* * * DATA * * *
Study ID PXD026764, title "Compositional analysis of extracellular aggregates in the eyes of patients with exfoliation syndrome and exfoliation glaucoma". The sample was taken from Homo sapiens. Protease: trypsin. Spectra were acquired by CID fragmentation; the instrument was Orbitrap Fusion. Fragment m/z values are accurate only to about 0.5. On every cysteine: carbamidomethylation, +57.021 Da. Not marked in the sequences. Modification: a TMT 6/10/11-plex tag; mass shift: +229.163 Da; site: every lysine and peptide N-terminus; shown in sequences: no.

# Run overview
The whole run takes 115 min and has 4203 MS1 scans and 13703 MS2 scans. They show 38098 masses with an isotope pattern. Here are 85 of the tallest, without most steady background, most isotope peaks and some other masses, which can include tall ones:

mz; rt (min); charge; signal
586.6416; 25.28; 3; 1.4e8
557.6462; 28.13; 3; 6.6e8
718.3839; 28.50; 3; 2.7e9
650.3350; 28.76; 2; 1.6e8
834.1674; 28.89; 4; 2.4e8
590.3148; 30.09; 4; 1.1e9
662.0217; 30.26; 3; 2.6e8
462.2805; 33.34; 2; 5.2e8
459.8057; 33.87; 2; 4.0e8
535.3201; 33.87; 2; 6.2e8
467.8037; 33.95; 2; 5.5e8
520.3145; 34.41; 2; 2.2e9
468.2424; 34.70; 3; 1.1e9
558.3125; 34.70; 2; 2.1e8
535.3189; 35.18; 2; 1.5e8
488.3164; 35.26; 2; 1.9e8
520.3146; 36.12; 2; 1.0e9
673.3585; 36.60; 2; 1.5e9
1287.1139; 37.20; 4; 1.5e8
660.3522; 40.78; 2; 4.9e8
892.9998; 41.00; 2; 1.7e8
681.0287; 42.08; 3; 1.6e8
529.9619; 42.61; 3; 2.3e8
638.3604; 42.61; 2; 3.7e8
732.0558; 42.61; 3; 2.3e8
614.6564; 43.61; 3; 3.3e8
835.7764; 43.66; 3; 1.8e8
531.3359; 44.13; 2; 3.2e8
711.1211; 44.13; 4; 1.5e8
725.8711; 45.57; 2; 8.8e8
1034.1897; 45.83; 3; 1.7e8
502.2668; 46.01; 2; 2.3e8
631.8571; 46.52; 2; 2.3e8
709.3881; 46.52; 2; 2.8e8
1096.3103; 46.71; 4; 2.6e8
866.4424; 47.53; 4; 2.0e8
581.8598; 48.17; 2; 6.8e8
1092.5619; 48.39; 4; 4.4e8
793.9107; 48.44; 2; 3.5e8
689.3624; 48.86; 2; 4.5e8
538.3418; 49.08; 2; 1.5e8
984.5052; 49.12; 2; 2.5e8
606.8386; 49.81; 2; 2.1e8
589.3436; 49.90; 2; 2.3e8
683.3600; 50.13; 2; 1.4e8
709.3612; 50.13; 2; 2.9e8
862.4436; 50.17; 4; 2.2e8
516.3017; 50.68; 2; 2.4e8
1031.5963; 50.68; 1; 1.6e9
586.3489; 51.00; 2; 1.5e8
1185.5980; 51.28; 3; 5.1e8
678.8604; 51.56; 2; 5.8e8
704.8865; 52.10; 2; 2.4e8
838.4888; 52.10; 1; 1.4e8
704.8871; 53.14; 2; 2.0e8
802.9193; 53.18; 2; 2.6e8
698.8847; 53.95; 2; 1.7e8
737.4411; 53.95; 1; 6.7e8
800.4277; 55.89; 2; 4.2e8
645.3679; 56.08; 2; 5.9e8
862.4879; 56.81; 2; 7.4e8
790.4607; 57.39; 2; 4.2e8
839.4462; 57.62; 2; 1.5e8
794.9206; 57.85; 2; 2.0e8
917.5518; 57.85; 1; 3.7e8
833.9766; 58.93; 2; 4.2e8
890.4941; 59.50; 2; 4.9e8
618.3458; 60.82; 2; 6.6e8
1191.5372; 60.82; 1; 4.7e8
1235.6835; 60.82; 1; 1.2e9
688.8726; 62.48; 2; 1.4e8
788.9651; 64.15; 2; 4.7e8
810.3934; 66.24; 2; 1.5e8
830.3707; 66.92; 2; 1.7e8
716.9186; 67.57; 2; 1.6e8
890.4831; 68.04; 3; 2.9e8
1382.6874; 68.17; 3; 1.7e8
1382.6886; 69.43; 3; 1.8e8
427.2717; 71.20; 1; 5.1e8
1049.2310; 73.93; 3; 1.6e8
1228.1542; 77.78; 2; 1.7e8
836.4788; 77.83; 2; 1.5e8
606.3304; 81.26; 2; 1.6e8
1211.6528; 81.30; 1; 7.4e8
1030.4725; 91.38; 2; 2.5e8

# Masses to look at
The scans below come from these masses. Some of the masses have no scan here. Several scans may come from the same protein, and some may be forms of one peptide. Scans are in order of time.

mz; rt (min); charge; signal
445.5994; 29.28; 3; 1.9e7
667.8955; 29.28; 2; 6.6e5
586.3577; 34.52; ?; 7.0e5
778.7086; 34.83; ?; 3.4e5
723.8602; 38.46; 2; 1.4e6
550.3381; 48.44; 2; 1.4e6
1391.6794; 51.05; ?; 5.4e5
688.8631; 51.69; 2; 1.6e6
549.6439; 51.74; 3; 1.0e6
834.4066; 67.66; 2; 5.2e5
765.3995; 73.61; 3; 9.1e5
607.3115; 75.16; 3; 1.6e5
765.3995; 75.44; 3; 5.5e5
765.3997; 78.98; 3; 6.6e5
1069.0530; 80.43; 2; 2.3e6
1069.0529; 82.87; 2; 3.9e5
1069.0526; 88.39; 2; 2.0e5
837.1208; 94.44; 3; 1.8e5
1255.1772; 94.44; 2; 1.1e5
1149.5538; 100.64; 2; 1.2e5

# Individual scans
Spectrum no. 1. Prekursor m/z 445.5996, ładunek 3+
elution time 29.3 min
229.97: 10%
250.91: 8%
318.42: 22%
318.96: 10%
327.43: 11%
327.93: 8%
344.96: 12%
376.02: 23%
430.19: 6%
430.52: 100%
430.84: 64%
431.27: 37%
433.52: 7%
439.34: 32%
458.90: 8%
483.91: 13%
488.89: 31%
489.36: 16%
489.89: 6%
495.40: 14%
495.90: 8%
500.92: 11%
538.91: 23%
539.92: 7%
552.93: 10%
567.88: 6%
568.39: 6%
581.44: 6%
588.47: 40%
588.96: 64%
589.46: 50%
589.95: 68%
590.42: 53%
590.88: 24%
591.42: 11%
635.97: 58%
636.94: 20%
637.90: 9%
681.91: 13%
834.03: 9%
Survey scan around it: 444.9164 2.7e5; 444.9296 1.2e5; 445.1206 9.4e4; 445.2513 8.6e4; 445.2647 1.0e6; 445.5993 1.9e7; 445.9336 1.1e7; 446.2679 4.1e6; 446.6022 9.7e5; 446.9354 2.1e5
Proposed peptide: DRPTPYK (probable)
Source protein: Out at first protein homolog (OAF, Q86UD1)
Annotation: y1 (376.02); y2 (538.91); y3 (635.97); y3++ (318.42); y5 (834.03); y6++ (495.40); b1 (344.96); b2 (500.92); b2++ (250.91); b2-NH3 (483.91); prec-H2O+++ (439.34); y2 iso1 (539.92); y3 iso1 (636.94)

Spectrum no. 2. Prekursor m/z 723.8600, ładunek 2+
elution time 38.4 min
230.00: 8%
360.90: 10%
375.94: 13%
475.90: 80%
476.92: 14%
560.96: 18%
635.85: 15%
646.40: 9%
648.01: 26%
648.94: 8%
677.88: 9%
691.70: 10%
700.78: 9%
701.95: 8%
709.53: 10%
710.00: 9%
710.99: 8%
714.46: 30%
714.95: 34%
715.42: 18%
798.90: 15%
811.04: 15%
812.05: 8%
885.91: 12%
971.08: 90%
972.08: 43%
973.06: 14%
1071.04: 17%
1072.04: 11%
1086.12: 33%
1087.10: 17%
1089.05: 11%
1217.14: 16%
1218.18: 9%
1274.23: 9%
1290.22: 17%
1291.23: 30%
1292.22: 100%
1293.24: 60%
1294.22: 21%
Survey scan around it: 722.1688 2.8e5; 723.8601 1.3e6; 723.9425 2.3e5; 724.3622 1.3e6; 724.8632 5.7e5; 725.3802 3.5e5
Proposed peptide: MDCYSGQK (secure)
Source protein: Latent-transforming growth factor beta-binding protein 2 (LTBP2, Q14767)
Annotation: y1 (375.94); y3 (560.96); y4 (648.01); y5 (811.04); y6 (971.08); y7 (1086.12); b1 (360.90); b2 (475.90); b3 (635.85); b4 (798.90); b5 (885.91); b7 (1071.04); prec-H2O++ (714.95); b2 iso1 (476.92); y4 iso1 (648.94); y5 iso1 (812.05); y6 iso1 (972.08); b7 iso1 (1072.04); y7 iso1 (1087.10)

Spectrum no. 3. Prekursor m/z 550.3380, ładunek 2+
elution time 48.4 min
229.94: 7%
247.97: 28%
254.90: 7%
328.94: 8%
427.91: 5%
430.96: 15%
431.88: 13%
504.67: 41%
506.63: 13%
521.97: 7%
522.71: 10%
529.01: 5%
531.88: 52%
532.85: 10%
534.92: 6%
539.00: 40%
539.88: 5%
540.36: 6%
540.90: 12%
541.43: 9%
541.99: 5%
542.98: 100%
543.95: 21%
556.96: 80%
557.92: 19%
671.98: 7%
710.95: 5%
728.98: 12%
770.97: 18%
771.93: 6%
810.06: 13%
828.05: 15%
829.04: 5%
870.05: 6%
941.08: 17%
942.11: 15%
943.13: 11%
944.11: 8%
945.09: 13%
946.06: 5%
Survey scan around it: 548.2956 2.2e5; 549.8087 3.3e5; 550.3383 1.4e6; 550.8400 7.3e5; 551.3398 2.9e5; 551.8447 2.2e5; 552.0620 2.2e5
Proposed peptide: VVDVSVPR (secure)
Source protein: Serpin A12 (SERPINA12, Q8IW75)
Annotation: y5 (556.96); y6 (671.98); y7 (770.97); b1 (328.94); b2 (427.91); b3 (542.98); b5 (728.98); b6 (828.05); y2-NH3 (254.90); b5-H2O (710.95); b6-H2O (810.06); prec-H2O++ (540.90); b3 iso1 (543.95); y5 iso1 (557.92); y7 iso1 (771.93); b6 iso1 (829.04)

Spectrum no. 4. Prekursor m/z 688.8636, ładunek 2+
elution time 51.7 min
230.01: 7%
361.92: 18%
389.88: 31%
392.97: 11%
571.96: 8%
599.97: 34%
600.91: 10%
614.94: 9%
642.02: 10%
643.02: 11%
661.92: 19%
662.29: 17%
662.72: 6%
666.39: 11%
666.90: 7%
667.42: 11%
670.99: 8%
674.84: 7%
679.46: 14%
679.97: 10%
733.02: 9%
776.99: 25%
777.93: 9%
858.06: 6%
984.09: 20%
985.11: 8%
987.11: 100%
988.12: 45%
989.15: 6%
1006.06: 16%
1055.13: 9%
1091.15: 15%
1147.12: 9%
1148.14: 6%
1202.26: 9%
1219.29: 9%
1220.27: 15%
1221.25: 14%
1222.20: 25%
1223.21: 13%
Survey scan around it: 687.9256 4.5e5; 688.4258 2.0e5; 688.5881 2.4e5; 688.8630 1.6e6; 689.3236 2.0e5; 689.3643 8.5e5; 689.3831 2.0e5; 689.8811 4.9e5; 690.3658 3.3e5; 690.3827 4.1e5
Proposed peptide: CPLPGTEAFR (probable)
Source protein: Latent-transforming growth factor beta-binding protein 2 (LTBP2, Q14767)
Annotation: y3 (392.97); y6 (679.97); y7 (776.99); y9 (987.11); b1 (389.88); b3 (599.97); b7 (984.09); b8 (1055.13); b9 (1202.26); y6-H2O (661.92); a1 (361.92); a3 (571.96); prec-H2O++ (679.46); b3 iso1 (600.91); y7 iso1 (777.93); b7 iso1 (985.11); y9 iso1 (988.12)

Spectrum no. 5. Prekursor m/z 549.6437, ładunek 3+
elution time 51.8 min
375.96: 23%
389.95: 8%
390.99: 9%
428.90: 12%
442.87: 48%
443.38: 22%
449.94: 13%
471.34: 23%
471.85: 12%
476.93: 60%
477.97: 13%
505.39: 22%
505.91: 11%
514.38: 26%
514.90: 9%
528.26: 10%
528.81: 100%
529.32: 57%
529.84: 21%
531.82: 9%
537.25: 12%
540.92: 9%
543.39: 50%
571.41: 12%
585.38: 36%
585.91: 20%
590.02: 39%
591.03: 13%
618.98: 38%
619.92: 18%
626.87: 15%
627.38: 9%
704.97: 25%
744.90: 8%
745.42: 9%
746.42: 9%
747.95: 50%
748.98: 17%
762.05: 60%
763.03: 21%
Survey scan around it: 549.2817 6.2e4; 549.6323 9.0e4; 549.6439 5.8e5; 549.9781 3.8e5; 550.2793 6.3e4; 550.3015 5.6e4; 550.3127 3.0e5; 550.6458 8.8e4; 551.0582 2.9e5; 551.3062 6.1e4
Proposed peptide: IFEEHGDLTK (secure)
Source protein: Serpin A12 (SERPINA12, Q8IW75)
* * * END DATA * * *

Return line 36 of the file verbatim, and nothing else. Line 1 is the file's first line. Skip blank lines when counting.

502.2668; 46.01; 2; 2.3e8